Statues of human bodies that the ancient Greeks considered most “perfect” embodied many Golden Ratios. It turns out that the “perfect” human face also contains many Golden Ratios.  This task allows students to take measurements of an ancient statue, and check whether these measurements approach the Golden Ratio.  Then two celebrity photos are provided and the students check how beautiful the celebrities are based on these calculations.  Finally, students can use pictures of their own faces and GeoGebra to check how they match the Golden Ratio.

Part 1 Students perform the measurements on a photo of a statue, and calculate the ratios requested.  These measurements could be made by printing the picture and physically measuring, or by inserting the picture into GeoGebra and using the software to measure.

Part 2 Students complete the same measurements, either on a provided celebrity photo, or one of their own choice.

Part 3 Students then take their own picture and insert it into GeoGebra.  They can then measure, and check how closely the ratios in their own faces match the Golden Ratio.  Students who are not comfortable using their own pictures can choose other celebrities from the internet. (I didn’t teach Cameron Diaz, but her face is much more likely to be beautiful using this test than my own…)

The complete student package in Word format is available for download here.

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This morning, as I was making my toast and about to put peanut butter on it, I was reminded of something I did early in my career in a Math 31 (Calculus) class.  It was at least 15 years ago, and way before we had digital cameras or Dan Meyer, but I think it definitely qualified as a WCYDWT.

One morning in the early 1990s, I was having peanut butter and toast, and had gotten near the bottom of the jar.  While scooping peanut butter out, I got it all over the handle of the knife, my hand, and then of course, my pants.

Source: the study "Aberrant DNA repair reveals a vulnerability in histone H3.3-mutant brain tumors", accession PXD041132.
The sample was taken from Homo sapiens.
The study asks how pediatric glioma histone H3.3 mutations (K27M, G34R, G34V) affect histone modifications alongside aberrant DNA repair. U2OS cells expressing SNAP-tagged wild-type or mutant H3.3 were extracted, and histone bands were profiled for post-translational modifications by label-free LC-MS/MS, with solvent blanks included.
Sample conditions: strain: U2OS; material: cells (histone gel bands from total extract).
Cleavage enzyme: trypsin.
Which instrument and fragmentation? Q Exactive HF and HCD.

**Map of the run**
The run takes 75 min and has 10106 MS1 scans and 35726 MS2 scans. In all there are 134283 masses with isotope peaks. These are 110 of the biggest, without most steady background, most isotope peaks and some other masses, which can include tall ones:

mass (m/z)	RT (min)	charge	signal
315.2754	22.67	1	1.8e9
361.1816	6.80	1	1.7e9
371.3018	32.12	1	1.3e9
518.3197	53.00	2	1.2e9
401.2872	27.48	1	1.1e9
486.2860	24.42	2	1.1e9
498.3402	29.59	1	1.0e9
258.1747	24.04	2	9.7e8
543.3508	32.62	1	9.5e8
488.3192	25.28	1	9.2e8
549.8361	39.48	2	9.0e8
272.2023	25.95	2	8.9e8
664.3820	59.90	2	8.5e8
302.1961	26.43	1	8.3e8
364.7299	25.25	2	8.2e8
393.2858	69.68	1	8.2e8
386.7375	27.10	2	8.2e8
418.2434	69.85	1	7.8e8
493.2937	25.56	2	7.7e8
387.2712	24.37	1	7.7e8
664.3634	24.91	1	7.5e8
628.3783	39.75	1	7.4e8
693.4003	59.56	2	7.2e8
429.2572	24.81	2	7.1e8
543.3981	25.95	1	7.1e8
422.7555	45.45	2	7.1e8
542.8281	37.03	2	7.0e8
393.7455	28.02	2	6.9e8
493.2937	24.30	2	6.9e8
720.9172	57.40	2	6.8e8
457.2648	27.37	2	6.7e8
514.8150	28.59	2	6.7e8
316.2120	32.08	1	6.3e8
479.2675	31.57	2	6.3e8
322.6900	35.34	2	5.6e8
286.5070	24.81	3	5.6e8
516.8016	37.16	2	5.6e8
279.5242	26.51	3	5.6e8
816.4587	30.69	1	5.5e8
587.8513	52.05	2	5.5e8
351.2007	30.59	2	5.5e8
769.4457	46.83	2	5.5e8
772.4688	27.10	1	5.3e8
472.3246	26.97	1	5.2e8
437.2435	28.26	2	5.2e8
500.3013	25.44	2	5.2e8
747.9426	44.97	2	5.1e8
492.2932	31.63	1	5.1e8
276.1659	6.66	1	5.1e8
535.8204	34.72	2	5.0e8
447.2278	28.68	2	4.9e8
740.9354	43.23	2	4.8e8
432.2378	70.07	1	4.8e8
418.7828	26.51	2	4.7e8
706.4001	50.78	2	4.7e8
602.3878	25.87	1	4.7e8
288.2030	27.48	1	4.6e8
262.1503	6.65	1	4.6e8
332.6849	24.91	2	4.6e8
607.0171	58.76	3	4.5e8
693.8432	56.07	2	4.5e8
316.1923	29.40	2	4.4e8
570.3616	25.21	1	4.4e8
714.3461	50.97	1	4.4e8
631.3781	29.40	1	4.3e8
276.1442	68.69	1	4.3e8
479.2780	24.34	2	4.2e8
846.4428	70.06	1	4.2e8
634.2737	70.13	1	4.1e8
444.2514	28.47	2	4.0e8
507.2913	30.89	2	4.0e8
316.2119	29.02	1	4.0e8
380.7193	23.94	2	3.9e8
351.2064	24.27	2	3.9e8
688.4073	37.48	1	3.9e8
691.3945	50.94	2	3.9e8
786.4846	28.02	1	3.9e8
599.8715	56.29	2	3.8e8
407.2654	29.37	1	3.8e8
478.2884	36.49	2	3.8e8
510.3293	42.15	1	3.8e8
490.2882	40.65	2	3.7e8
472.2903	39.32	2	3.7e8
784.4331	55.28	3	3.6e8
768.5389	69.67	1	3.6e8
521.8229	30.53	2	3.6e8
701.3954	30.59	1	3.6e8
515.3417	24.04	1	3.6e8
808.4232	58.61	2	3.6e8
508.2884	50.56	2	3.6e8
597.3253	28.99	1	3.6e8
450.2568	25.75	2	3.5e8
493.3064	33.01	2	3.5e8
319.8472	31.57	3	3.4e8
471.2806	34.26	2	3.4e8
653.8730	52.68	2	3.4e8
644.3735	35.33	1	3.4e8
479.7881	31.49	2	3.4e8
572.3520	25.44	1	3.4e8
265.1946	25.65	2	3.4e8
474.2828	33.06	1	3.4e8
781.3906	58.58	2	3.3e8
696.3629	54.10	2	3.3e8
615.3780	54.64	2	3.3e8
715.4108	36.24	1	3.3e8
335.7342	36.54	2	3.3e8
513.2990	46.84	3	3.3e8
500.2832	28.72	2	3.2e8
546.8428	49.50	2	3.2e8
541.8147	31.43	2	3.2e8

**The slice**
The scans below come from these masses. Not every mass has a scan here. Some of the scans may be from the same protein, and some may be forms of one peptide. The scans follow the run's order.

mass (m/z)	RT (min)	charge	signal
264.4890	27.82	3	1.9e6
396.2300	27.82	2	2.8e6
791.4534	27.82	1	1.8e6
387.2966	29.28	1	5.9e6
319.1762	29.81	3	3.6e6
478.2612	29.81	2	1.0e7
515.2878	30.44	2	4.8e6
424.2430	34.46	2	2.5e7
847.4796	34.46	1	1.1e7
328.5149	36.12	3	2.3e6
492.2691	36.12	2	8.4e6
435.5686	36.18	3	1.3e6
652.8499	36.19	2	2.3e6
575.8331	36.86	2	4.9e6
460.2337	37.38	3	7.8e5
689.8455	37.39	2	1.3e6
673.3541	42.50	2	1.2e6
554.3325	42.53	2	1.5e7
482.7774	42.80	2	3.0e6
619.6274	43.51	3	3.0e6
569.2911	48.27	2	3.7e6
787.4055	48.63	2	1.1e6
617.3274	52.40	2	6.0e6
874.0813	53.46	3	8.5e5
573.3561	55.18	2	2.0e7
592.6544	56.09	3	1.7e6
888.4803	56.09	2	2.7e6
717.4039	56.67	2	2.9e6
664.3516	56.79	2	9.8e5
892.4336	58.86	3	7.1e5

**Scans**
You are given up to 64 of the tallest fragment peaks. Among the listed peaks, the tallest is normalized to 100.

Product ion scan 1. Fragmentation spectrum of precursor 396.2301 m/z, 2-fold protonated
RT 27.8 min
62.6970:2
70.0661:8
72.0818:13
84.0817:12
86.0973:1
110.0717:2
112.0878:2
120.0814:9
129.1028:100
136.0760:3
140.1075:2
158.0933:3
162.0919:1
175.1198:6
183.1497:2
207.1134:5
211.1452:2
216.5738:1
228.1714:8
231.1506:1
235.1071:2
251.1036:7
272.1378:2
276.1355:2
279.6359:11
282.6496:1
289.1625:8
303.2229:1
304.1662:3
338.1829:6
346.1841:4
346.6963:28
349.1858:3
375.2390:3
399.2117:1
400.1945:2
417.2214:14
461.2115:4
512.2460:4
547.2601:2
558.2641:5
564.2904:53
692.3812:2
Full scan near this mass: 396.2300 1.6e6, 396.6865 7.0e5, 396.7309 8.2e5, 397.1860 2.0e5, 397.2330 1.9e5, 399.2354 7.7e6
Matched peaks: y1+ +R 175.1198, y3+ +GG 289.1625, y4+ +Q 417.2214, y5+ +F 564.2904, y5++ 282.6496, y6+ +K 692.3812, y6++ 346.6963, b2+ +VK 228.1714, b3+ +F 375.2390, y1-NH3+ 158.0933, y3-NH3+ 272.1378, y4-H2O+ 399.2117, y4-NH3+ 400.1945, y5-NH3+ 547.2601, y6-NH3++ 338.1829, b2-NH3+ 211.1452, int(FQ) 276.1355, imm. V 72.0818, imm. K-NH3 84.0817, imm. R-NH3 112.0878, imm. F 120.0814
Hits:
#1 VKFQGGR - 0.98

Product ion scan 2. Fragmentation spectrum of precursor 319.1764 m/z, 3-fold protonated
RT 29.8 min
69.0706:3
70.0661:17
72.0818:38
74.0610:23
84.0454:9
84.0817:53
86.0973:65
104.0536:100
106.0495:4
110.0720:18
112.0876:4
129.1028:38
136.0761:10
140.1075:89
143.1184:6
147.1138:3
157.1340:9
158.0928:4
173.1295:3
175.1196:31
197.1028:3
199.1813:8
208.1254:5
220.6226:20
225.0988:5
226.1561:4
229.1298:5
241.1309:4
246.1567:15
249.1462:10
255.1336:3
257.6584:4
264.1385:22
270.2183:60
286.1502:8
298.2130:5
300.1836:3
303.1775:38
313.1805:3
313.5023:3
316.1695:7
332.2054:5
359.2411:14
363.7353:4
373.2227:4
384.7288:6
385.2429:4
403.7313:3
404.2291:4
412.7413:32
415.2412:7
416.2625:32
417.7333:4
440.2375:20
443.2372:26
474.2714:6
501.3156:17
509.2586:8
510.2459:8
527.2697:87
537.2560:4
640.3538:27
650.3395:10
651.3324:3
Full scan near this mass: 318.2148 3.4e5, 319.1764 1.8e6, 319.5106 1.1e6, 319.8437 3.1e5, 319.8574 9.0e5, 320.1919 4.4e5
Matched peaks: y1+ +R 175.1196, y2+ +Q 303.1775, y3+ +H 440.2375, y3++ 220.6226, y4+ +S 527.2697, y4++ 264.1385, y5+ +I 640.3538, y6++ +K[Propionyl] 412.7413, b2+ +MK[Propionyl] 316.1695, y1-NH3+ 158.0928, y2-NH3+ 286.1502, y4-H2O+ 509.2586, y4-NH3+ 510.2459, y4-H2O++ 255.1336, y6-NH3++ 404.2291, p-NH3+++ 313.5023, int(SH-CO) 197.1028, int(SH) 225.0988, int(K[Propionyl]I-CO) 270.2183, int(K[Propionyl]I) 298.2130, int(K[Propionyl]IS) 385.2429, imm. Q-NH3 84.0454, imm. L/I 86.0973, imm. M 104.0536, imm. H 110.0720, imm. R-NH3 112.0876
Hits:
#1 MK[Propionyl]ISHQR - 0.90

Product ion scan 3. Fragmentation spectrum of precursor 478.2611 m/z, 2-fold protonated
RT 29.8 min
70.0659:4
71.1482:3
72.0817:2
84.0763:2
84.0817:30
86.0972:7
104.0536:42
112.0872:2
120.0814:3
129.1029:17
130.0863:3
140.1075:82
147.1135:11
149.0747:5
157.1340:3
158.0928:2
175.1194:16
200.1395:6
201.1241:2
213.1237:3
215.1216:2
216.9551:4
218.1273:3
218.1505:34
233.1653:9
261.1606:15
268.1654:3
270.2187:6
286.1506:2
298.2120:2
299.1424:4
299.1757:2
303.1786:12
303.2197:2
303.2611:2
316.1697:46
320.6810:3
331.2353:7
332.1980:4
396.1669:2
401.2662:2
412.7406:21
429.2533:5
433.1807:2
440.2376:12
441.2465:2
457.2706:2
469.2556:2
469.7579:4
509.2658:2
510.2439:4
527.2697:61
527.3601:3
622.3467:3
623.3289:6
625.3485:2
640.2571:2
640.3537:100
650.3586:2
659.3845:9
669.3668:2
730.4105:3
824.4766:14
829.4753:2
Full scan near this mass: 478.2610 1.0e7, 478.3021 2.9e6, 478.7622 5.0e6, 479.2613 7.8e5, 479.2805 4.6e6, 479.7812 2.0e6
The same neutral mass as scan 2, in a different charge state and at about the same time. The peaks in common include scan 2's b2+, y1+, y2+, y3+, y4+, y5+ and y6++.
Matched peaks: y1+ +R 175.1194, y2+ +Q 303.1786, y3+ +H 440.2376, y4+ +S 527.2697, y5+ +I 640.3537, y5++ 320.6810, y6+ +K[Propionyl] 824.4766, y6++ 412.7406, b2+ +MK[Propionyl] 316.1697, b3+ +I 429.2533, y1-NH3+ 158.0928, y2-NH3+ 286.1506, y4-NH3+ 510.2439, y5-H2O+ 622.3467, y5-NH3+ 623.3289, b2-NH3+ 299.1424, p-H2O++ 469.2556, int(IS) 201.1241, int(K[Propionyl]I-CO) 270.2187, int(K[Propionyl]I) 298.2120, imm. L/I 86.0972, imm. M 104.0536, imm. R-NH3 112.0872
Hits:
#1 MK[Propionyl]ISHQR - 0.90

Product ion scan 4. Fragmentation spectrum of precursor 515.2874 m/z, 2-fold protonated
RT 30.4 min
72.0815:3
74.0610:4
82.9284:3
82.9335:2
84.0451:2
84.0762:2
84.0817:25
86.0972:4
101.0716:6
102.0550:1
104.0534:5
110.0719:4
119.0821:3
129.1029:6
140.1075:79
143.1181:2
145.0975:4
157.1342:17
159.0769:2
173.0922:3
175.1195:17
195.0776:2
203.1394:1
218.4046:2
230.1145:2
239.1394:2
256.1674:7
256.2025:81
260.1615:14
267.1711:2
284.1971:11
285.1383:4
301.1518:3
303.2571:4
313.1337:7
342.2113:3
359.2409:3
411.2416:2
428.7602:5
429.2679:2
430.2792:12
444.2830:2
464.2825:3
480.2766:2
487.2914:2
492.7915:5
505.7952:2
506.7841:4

It occurred to me that the jar really was taller and narrower than it should be, and in a rare moment where everything came together for me, I realized that the shape of the jar was probably significant and we just happened to be working on Maximization and Minimization problems in Math 31.  Since digital cameras hadn’t been invented yet, the only multi-media artifact I could take into my classroom was the jar itself.

So I took my jar of peanut butter into class, slammed it down on the table in front of the class, ranted for about 5 minutes about how mad I was at Mr. Kraft for getting peanut butter on my hand and pants, and then told the class that we wouldn’t be doing Calculus that day, because I had to write a complaint letter to Mr. Kraft.  I sat down at my desk, and pretended to write, and hoped.  It took a couple minutes, but then it happened.  One student said something like, “Mr. Scammell, there must be a reason it is made in that shape.”  Another jumped in with, “It’s probably the shape that uses the least material but still has 1 kg of peanut butter in it.”  Then they argued for a bit, and decided on their own to figure it all out.  They measured, calculated, argued some more, and then told me to write my letter, because you could hold 1 kg of peanut butter in a container that was wider and shorter so my hand wouldn’t get peanut butter on it.

Again, I pretended to write while I waited and hoped.  And then they extended.  One kid stopped the whole thing, and said that there must be a reason it was the shape it was.  He observed that the lid was thicker than the other plastic, and therefore must cost more.  They re-ran their calculations based on an estimate that the lid cost twice as much as the other plastic, and then concluded that the shape was logical if we assumed the lid cost more.  It’s too bad that this was all done years before the internet hit our schools, or perhaps we could have quickly researched further to find out costs and contact numbers for Kraft.